concussion

Q&A: Tackle Football and the Risk of Concussions in Kids

NBC Universal, Inc.

There's been a lot of talk about concussions in kids and the long-term effects that they could have. NBC Connecticut's Dan Corcoran sat down with Dr. Anthony Alessi, director of the UConn Neurosport Program, to discuss the dangers and what parents should consider before letting their children play tackle football.

Dan: What have you seen in your years in this field? And do you think tackle football is something that parents should think twice about?

Dr. Alessi: Absolutely. You know, getting hit in the head is never a good thing, especially when it's done repeatedly. And we know that young people's brains take a while to develop. And, as best we can tell, it's really age 14 where we start to see that full development of the human brain. What we've found over the years has been that repeated brain injuries before that age, usually bring with it lifelong ramifications, such as migraine headaches, potentially seizures, and difficulties with learning.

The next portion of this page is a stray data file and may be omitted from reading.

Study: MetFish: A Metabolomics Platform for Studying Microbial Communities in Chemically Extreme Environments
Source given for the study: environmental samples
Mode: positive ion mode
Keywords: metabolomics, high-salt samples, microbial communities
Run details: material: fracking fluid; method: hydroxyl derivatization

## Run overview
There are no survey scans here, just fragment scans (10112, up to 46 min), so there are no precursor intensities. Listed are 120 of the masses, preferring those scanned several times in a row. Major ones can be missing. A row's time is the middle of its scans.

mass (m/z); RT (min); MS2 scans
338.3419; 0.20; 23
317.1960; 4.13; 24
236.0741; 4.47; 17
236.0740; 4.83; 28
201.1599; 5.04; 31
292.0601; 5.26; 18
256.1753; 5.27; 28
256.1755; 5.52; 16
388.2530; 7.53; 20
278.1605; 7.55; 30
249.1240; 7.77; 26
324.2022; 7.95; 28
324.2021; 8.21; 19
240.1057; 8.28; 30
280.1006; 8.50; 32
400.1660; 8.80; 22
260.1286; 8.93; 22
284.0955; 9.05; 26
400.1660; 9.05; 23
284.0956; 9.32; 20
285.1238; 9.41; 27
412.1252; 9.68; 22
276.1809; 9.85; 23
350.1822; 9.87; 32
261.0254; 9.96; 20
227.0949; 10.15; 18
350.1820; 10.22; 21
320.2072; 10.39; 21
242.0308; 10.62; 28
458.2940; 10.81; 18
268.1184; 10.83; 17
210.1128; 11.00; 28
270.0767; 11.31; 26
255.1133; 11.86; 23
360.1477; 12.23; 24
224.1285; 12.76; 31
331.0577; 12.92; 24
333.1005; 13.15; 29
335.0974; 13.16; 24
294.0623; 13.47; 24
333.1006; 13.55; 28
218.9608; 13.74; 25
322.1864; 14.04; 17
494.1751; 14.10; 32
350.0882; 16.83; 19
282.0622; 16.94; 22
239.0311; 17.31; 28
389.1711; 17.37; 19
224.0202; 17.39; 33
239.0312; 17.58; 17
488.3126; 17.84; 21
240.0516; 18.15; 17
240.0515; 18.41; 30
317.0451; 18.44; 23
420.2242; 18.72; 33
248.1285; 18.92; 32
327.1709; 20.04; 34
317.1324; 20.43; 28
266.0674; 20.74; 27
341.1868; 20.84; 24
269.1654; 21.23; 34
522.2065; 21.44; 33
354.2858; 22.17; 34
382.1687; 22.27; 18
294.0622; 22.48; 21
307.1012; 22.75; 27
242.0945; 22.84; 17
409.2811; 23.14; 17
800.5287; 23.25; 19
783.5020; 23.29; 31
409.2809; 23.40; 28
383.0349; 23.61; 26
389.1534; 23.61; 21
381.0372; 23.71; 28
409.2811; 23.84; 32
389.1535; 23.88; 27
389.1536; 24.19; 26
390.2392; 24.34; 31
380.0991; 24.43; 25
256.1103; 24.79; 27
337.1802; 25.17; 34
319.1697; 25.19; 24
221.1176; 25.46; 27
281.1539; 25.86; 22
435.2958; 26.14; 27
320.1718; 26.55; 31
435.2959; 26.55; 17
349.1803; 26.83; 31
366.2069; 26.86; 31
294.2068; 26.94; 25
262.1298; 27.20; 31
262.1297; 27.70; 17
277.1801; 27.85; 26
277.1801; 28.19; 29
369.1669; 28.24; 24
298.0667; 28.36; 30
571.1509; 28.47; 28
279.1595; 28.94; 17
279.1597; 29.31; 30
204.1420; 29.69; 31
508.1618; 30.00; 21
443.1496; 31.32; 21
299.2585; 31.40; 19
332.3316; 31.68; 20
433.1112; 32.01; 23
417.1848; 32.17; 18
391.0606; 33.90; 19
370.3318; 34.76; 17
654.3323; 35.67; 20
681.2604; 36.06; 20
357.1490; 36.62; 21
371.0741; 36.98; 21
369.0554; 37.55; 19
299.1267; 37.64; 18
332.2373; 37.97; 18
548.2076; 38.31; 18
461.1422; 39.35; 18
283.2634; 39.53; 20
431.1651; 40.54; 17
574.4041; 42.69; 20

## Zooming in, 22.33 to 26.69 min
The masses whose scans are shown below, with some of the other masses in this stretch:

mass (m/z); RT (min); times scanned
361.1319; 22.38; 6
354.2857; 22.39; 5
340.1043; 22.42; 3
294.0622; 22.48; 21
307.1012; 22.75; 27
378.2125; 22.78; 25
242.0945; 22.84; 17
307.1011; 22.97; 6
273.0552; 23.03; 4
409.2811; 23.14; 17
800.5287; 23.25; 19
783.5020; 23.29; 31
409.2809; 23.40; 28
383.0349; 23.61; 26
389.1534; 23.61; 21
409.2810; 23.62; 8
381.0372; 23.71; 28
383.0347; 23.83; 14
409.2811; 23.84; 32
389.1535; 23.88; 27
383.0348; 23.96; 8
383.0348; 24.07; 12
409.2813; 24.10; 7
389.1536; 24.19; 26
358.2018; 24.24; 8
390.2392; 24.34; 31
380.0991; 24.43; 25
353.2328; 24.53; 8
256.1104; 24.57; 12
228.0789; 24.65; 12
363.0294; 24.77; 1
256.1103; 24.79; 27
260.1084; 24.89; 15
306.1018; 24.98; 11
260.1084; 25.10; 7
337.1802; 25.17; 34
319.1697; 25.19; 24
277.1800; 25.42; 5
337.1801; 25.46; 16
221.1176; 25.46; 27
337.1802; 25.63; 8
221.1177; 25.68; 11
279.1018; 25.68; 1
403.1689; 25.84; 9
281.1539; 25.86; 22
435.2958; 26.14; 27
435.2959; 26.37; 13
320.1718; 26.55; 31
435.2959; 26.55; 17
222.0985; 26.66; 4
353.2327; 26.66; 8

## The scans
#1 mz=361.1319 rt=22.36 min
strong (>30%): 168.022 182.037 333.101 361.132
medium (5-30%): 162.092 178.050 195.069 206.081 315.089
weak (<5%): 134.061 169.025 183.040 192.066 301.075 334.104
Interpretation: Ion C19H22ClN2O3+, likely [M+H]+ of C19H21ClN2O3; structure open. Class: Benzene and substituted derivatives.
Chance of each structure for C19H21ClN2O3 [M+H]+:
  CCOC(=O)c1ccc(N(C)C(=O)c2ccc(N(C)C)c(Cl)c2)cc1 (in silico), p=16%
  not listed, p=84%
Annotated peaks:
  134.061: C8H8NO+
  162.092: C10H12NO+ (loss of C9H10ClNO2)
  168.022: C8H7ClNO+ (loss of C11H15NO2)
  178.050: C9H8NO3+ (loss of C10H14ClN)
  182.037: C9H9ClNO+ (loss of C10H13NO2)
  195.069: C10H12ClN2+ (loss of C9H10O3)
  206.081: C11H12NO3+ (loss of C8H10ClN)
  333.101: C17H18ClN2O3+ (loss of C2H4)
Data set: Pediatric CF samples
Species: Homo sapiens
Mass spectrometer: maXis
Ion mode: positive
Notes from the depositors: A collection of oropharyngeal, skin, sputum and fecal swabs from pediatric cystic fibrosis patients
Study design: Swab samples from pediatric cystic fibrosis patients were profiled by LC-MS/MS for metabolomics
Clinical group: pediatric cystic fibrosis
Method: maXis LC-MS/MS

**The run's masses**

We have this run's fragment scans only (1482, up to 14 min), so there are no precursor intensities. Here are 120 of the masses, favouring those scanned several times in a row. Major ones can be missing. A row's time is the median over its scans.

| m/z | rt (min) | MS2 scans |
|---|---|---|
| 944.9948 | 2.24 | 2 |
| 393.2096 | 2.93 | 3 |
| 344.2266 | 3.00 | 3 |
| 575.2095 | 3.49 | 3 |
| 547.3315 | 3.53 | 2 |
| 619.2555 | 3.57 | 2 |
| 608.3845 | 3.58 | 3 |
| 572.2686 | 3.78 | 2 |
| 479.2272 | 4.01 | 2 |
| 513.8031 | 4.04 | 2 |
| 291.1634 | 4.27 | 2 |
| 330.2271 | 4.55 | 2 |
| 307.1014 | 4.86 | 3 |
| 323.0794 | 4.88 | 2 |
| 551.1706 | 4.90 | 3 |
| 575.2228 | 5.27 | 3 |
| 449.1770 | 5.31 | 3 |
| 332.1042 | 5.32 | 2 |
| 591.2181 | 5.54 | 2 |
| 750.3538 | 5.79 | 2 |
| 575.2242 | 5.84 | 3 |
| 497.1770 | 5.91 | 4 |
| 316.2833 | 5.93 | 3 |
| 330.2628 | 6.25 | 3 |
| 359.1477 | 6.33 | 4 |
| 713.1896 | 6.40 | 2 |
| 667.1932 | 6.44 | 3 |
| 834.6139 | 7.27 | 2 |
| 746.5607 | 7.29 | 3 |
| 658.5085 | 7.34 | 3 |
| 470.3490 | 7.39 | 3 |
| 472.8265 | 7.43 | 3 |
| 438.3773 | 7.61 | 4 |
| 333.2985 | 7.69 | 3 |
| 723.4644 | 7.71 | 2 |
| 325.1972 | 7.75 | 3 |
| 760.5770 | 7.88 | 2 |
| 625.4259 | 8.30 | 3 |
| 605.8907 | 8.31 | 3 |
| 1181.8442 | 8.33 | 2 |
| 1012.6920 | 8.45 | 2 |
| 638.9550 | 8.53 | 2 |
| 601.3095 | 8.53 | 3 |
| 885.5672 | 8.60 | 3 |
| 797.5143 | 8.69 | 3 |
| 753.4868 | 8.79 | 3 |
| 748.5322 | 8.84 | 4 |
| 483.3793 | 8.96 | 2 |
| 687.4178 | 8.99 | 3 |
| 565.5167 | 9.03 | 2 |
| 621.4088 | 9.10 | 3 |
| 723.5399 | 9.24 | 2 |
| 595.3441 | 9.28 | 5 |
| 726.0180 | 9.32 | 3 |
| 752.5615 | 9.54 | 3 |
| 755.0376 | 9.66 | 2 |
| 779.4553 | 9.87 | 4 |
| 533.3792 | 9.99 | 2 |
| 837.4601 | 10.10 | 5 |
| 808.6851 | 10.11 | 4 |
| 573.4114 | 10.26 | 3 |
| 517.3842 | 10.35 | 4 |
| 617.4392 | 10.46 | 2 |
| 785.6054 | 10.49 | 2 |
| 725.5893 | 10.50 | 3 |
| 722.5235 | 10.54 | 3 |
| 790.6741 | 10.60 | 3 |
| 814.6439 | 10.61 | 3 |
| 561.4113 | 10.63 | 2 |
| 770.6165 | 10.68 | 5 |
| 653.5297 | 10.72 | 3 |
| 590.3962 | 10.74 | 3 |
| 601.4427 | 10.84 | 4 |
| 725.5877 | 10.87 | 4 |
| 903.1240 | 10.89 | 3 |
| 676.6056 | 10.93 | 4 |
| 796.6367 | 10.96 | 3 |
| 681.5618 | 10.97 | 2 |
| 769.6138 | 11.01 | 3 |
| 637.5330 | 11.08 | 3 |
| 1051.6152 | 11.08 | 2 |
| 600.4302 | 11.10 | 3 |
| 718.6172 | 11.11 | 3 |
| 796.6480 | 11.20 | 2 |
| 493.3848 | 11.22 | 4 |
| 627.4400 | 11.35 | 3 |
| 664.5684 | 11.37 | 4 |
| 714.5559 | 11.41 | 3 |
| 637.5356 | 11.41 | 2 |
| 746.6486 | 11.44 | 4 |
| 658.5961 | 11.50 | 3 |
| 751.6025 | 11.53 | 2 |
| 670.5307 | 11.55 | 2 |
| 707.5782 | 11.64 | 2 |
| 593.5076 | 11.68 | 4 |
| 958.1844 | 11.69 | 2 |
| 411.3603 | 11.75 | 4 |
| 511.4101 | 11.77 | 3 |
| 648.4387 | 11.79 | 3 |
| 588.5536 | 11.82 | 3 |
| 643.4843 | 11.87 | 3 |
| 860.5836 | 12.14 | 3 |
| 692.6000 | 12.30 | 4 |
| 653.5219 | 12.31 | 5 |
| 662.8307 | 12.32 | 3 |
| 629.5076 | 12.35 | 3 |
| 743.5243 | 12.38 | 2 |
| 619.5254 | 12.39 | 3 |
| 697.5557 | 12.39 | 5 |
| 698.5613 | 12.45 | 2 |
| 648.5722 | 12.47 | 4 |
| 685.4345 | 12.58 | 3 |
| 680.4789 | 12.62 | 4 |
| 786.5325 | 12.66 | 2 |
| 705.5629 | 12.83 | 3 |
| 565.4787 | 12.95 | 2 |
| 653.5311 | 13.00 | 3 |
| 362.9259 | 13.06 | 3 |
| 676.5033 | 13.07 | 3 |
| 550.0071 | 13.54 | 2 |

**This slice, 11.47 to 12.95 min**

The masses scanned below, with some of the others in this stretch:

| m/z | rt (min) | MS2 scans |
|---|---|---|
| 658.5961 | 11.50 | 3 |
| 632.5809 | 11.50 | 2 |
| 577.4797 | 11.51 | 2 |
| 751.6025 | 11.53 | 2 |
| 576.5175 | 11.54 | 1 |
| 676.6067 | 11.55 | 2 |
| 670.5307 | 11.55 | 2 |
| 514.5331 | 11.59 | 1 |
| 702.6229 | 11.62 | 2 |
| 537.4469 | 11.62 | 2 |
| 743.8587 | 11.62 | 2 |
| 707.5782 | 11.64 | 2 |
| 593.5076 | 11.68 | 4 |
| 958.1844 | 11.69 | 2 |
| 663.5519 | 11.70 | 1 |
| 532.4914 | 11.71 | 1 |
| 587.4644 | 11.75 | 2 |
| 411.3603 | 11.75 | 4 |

Dan: So what's significant about that age in particular?

Dr. Alessi: Well, we believe from a neurophysiologic standpoint that that's where the brain has matured itself. Also, we believe that the brain has grown. But one of the other things that's been a big factor is the development of neck strength. You know, we've all seen children who are playing the sport, and their head goes back and forth, almost like a bobblehead. So we really want to develop and give the brain some stability. So it's really felt that age 14 is an approximate age of where that stability takes place.

Dan: Now, obviously, parents are making decisions for their children. So for the moms and dads out there who do have kids playing football, what warning signs should they watch out for that might indicate a more serious health problem?

Dr. Alessi: During the game, if you see one of your fellow players, or if you're a fan on the sidelines, watching a game, if you see an athlete, slow to get up, needs help getting up, starts staggering back to the huddle, it's time to call a timeout. So you want to get to take a look at the acute problem. The more chronic problem that parents, that families need to look at are a child who is suddenly not doing well in school, or a child who's starting to complain of daily headaches, difficulties with vision, changes in their behavior, where they become a lot more irritable. These are things that really need to be addressed and should be seen by a neurologist.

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